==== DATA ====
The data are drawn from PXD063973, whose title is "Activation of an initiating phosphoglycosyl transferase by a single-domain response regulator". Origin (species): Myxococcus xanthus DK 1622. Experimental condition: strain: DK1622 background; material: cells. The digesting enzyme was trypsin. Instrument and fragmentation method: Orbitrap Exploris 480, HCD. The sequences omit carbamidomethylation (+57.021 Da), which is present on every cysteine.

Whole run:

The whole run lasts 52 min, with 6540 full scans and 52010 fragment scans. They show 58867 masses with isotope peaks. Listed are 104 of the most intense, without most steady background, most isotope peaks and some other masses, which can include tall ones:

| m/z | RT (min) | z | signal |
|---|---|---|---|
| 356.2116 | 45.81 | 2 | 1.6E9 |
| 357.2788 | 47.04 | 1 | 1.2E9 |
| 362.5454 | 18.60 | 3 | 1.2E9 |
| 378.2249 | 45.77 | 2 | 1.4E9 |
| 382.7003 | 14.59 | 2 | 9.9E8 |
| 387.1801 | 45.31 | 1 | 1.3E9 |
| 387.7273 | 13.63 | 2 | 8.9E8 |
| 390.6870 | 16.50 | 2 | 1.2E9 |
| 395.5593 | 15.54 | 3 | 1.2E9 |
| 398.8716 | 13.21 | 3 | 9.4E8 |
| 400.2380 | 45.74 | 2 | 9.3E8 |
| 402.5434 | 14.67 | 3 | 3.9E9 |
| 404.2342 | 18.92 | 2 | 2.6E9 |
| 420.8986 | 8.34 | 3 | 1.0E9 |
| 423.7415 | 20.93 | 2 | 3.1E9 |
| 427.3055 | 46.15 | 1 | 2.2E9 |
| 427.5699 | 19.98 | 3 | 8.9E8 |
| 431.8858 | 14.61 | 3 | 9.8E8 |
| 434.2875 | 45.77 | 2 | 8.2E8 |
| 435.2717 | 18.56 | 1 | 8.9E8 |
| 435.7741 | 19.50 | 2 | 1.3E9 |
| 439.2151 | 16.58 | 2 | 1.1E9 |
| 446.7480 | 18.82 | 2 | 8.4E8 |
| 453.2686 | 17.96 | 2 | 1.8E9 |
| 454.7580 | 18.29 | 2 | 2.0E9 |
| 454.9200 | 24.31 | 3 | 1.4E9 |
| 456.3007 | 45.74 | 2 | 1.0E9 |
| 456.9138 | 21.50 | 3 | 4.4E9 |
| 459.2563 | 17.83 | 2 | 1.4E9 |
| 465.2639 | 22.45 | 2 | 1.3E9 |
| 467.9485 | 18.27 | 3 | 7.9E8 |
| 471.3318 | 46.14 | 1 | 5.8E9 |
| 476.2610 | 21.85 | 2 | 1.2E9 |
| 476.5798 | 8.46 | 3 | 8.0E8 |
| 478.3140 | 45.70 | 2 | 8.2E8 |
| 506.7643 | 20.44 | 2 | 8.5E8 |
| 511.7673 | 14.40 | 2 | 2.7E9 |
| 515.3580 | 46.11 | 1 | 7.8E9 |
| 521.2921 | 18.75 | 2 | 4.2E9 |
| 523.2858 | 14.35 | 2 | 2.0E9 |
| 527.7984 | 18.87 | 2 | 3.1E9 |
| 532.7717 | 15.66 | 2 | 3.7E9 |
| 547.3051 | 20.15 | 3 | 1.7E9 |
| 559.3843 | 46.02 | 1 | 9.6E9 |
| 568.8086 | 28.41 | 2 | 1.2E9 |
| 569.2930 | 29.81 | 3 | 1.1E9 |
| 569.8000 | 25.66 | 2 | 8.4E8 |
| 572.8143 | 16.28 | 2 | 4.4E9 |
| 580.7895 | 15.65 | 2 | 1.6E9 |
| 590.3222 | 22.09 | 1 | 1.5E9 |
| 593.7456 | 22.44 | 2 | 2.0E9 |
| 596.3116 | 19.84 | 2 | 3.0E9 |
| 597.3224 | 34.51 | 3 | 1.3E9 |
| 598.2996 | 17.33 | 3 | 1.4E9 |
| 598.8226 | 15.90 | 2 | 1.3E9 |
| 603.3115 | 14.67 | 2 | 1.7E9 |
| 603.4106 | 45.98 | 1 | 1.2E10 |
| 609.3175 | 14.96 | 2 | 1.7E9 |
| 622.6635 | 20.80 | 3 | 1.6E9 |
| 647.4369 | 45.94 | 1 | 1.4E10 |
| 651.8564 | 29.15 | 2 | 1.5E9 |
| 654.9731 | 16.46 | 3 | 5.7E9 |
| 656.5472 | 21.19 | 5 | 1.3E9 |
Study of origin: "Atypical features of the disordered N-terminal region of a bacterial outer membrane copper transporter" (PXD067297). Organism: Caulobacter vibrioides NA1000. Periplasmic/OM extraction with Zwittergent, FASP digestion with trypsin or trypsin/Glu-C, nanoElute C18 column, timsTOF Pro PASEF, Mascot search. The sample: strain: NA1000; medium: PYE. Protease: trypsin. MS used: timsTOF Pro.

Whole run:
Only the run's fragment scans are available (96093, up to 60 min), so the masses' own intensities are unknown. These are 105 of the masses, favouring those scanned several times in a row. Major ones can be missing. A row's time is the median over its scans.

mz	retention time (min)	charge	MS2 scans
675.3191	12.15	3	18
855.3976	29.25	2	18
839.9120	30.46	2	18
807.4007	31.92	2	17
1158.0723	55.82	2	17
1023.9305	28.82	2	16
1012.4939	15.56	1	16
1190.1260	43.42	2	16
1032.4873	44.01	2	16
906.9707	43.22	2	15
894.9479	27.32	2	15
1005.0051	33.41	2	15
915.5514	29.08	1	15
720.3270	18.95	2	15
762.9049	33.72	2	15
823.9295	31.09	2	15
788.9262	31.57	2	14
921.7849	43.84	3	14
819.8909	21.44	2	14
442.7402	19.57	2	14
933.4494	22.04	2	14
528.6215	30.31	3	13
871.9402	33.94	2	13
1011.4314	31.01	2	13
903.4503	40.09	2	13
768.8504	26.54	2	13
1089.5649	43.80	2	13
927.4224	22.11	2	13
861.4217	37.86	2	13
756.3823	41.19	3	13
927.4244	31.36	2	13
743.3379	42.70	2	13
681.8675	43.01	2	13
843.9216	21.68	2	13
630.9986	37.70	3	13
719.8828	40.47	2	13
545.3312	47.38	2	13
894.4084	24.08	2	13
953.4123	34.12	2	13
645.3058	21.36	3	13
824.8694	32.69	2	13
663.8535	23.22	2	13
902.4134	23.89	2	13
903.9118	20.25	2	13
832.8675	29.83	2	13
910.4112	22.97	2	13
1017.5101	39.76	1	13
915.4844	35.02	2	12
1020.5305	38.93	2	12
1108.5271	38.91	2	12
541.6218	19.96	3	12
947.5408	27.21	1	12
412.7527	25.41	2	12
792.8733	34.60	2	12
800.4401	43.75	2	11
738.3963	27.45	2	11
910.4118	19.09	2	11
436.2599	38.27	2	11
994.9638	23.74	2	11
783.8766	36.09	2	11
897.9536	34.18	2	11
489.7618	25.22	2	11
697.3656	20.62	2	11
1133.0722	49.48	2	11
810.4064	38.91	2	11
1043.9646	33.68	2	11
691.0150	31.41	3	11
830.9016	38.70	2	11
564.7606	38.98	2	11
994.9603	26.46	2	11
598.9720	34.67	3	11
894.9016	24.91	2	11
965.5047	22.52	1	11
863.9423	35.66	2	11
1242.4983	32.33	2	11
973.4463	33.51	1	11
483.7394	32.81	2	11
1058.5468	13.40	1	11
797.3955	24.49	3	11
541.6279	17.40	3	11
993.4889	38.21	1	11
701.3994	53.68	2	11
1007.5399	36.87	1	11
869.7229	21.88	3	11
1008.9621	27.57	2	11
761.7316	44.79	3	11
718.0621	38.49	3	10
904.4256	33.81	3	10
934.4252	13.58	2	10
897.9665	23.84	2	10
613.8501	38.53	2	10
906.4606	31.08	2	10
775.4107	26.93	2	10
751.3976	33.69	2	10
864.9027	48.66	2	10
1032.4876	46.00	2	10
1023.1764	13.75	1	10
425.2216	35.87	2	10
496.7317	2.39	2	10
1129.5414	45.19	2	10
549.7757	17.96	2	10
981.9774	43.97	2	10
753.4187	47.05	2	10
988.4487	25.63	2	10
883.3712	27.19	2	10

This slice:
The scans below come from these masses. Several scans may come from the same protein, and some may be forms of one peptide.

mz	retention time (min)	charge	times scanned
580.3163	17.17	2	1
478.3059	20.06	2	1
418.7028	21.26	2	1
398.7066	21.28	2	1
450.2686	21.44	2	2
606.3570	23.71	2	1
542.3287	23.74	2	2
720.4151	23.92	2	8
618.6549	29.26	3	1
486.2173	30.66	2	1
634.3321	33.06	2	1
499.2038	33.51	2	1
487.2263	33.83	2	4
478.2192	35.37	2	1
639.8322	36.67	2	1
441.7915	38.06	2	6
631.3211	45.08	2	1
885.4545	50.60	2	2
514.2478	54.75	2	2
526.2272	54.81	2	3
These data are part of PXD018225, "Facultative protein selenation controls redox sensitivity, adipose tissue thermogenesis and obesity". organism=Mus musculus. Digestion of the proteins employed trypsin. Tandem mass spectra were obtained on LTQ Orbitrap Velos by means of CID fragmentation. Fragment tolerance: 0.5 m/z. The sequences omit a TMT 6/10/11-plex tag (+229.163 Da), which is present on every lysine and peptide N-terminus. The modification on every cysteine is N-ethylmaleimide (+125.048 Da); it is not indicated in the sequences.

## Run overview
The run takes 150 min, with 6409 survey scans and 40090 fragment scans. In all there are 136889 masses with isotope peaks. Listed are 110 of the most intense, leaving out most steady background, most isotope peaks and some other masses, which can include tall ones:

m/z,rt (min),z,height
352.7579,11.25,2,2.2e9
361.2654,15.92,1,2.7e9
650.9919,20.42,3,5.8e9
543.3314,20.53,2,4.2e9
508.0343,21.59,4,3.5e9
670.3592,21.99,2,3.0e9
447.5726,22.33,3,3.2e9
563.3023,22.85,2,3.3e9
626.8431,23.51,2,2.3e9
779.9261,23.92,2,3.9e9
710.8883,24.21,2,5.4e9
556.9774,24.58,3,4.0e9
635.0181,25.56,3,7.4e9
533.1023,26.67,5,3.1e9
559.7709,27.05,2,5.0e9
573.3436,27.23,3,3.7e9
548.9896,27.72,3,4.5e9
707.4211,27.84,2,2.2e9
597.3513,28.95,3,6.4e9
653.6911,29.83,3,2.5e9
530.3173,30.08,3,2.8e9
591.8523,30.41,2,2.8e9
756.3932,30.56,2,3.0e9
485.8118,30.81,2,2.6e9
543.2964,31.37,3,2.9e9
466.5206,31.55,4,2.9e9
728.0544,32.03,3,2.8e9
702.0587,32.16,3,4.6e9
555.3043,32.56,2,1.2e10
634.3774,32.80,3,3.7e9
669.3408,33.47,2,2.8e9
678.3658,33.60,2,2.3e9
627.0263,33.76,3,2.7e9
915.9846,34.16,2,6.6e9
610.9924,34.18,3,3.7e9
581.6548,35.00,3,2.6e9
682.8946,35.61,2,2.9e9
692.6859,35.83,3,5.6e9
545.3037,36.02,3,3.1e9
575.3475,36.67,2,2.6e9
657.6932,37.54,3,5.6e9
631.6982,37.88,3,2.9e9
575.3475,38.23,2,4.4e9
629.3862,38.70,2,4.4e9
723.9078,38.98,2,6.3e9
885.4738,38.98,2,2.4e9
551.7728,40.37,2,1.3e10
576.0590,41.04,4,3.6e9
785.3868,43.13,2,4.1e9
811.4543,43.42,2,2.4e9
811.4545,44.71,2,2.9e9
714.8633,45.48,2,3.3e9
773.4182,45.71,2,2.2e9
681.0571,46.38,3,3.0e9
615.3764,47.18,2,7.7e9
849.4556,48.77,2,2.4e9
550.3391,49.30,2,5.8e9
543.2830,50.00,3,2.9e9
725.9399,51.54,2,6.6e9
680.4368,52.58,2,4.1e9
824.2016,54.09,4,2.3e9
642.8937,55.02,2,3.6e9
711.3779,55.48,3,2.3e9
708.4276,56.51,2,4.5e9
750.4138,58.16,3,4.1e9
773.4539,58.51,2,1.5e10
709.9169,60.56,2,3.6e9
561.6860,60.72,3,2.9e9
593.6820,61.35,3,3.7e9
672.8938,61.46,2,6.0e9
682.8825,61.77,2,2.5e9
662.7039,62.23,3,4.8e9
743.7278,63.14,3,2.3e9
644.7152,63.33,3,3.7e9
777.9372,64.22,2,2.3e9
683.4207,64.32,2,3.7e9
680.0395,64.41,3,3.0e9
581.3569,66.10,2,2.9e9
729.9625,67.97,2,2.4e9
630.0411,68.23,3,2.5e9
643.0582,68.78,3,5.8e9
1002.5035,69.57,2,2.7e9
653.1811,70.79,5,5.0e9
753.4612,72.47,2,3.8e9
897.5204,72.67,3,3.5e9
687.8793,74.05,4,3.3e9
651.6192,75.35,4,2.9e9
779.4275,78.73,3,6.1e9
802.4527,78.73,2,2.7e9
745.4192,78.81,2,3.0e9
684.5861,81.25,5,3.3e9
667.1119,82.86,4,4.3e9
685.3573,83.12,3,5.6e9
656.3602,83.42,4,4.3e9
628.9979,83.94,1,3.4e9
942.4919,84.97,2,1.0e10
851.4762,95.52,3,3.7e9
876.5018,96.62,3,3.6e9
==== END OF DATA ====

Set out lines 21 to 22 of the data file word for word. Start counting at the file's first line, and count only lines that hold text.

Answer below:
| 427.3055 | 46.15 | 1 | 2.2E9 |
| 427.5699 | 19.98 | 3 | 8.9E8 |